Curiously, the horsepower is still  limited to 63 based on the fact that this was the most hp being made by any of the manufacturers when the last upgrade in displacement was allowed.
It is said that some of the higher performance models, such as the Autozam Az-1 and Suzuki Cappuccino with turbos and intercoolers residing atop their twin cam 3 cylinder engines, exceeded these limits but lied about their extra pep.

I do concede that their are worlds of differences in driveability, safety, reliability (possible contender Goggomobiles), handling, ride and acceleration, as well as top speed, and that these cars deserve to be in a different class of sorts to reflect these improvements.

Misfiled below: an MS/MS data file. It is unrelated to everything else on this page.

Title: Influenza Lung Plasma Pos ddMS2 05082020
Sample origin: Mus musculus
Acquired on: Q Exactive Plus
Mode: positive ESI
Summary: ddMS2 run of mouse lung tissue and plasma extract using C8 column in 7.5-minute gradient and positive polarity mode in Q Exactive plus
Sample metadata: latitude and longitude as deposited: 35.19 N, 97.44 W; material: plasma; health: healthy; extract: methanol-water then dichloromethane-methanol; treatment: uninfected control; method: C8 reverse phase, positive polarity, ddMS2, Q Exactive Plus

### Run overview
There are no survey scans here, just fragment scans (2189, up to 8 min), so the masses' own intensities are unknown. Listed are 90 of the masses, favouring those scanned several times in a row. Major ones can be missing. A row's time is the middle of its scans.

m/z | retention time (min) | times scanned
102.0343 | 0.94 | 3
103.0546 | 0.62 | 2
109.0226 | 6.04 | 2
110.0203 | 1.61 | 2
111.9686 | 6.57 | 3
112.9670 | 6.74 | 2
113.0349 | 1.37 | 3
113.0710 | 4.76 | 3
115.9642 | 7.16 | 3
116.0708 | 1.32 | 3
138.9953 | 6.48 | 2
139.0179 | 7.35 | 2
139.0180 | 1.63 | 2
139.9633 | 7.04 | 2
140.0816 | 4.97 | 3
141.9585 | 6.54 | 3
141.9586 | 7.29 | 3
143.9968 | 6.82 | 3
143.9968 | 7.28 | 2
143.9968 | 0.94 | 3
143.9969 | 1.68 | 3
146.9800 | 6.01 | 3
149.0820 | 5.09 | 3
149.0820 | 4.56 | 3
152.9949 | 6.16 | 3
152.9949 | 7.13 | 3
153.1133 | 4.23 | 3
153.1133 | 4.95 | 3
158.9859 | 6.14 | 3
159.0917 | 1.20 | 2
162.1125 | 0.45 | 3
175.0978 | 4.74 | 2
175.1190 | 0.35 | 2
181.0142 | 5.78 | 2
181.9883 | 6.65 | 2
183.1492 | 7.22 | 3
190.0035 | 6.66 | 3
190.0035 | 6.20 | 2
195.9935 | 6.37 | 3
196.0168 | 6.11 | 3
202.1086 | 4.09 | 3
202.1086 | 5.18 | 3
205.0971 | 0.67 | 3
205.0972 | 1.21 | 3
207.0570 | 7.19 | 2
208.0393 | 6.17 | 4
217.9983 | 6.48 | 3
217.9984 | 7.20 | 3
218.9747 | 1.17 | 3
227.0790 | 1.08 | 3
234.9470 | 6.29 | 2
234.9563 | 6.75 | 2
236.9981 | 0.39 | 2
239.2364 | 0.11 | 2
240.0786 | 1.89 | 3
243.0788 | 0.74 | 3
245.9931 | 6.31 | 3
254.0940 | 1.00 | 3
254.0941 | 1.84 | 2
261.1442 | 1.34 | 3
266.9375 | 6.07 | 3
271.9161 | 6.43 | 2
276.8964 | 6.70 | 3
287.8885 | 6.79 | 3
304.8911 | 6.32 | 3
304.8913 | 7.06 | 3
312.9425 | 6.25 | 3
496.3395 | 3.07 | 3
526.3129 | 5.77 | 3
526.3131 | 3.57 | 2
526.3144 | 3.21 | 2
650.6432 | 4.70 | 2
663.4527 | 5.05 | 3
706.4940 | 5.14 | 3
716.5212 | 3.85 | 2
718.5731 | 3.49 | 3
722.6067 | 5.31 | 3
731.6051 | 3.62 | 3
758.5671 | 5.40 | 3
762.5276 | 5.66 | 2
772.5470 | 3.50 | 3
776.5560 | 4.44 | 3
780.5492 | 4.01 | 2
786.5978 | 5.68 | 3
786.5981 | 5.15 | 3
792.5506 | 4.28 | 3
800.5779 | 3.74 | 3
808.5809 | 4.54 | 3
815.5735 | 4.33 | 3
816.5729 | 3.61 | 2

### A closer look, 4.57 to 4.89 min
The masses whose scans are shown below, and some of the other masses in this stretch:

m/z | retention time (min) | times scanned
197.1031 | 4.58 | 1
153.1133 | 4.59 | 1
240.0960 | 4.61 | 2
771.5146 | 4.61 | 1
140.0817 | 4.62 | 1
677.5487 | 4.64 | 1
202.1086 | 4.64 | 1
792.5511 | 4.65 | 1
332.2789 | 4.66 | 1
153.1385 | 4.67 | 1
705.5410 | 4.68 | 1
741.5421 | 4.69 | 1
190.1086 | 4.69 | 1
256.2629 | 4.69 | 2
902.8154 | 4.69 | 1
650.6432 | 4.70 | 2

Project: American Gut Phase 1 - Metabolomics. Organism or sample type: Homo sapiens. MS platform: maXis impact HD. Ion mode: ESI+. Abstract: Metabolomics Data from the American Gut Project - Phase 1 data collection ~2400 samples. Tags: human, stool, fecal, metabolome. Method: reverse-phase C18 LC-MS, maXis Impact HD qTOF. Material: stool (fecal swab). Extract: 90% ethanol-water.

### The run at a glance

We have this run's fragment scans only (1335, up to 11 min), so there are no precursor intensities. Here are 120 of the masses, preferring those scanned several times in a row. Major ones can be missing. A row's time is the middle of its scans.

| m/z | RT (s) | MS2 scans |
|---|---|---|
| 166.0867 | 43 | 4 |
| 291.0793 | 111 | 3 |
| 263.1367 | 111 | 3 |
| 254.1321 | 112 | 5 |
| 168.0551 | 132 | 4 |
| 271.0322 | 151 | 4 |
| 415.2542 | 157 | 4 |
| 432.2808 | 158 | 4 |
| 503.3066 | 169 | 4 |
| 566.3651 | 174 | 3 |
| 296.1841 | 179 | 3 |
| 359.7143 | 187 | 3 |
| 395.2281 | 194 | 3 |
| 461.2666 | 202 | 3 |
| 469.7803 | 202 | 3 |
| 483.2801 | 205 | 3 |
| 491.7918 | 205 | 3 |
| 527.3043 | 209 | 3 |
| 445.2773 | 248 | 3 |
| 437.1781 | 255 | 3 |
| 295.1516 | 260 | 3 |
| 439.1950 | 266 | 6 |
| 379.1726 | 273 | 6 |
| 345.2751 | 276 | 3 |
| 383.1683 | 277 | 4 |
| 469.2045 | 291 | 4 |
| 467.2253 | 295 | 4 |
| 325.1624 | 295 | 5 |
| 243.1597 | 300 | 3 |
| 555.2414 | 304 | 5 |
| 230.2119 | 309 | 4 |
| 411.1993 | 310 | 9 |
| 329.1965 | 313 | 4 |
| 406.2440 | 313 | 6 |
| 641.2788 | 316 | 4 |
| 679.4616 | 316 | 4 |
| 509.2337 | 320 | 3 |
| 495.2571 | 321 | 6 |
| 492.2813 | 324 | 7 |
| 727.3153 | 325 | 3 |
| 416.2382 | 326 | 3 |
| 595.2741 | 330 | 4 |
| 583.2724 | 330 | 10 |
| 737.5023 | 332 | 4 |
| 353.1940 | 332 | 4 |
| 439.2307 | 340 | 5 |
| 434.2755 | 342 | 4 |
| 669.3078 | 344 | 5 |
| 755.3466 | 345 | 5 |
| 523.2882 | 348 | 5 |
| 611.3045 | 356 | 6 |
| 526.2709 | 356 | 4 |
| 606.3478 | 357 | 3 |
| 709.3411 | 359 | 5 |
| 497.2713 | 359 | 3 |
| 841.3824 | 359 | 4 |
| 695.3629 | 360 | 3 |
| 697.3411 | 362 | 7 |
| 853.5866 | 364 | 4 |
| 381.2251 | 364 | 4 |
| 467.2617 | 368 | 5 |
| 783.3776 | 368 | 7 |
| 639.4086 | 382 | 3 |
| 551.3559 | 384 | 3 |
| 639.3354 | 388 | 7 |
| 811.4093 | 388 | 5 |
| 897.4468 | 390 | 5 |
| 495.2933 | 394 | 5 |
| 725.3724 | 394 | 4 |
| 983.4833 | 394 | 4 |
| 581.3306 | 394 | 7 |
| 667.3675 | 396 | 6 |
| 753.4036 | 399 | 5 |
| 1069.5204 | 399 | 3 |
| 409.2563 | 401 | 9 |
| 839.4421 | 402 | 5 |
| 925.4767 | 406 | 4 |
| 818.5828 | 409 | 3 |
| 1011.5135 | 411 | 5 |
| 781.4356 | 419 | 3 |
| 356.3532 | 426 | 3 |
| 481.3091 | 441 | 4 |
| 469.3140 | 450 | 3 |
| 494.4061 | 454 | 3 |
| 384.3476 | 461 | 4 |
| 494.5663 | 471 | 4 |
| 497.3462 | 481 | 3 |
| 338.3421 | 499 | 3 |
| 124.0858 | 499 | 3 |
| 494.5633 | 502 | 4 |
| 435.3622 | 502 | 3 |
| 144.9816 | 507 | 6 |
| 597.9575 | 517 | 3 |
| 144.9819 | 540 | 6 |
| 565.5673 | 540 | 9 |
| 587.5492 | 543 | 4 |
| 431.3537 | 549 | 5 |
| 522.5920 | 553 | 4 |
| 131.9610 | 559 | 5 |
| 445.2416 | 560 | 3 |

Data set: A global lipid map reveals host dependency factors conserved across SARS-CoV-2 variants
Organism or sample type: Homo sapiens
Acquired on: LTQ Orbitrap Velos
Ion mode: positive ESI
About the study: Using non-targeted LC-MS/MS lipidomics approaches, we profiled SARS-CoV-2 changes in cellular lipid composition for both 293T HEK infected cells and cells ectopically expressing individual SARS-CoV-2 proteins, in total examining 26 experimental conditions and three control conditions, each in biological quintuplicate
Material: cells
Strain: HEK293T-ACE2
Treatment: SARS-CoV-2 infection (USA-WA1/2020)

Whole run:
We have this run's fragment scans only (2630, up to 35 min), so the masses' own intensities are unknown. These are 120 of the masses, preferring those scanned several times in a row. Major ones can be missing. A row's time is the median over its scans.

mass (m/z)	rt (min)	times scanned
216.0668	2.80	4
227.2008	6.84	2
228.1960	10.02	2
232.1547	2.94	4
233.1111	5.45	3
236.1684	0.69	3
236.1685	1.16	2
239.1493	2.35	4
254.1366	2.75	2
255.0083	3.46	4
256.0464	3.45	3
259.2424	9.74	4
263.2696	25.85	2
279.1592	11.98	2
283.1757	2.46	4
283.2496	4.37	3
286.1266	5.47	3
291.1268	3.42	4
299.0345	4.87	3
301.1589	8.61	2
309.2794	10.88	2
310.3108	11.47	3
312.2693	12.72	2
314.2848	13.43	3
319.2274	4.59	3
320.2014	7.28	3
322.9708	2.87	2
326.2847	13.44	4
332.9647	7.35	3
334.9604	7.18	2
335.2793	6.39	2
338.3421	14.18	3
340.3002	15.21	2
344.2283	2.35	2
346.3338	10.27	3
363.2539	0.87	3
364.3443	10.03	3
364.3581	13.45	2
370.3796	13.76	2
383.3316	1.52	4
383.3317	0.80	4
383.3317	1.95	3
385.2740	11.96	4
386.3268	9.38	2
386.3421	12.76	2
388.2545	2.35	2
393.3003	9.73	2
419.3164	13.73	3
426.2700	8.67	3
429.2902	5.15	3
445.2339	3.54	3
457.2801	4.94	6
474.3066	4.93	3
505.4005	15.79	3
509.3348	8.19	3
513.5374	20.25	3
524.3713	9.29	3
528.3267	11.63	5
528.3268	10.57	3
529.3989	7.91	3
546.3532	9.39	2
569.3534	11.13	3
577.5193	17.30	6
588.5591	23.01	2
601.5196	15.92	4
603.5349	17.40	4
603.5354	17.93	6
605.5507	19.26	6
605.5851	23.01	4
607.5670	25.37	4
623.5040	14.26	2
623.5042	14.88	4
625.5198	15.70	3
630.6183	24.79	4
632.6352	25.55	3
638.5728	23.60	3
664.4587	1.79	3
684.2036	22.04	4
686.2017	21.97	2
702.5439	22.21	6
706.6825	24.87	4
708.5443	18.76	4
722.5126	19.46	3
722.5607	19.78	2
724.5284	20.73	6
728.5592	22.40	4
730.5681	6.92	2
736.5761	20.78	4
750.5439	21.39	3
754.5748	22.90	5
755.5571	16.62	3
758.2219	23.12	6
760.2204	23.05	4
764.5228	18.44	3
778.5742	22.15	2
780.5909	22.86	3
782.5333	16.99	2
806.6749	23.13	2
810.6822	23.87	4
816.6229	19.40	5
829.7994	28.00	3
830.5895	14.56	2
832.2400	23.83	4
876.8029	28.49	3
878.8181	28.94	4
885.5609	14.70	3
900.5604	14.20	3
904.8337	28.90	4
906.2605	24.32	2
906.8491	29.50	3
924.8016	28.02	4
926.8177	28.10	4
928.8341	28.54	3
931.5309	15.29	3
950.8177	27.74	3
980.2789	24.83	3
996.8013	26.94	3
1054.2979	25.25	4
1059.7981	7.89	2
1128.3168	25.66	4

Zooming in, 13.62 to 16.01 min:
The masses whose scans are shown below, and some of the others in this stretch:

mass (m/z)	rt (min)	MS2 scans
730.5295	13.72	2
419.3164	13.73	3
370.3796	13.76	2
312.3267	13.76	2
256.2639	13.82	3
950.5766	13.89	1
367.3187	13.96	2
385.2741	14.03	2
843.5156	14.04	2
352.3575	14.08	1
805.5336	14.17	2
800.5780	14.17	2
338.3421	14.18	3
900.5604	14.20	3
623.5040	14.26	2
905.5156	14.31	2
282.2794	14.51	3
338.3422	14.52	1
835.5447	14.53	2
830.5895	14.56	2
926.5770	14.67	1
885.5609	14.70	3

But if capacities are still used to define a microcar, then these deserve mention as modern macro micros, or other similar moniker.

There are obviously groups of micros below 400cc, 200 cc, and 50 cc.
What moniker would you use to describe a TG 500?

Bob Purton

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Re: Your dream Microcar
« Reply #38 on: February 26, 2014, 06:39:01 PM »
I think macro micros is a good way of describing them. Personally K class, NSU prinz, and things of that kind are not microcars but small cars. I know from an Americans perspective they are minute but in Europe they are just smallish cars. Well until recently.  Now all new cars appear to be getting larger for some inexplicable reason. Just when there has never been a better reason for saving fuel and space on the roads. It makes no sense.

steven mandell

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Re: Your dream Microcar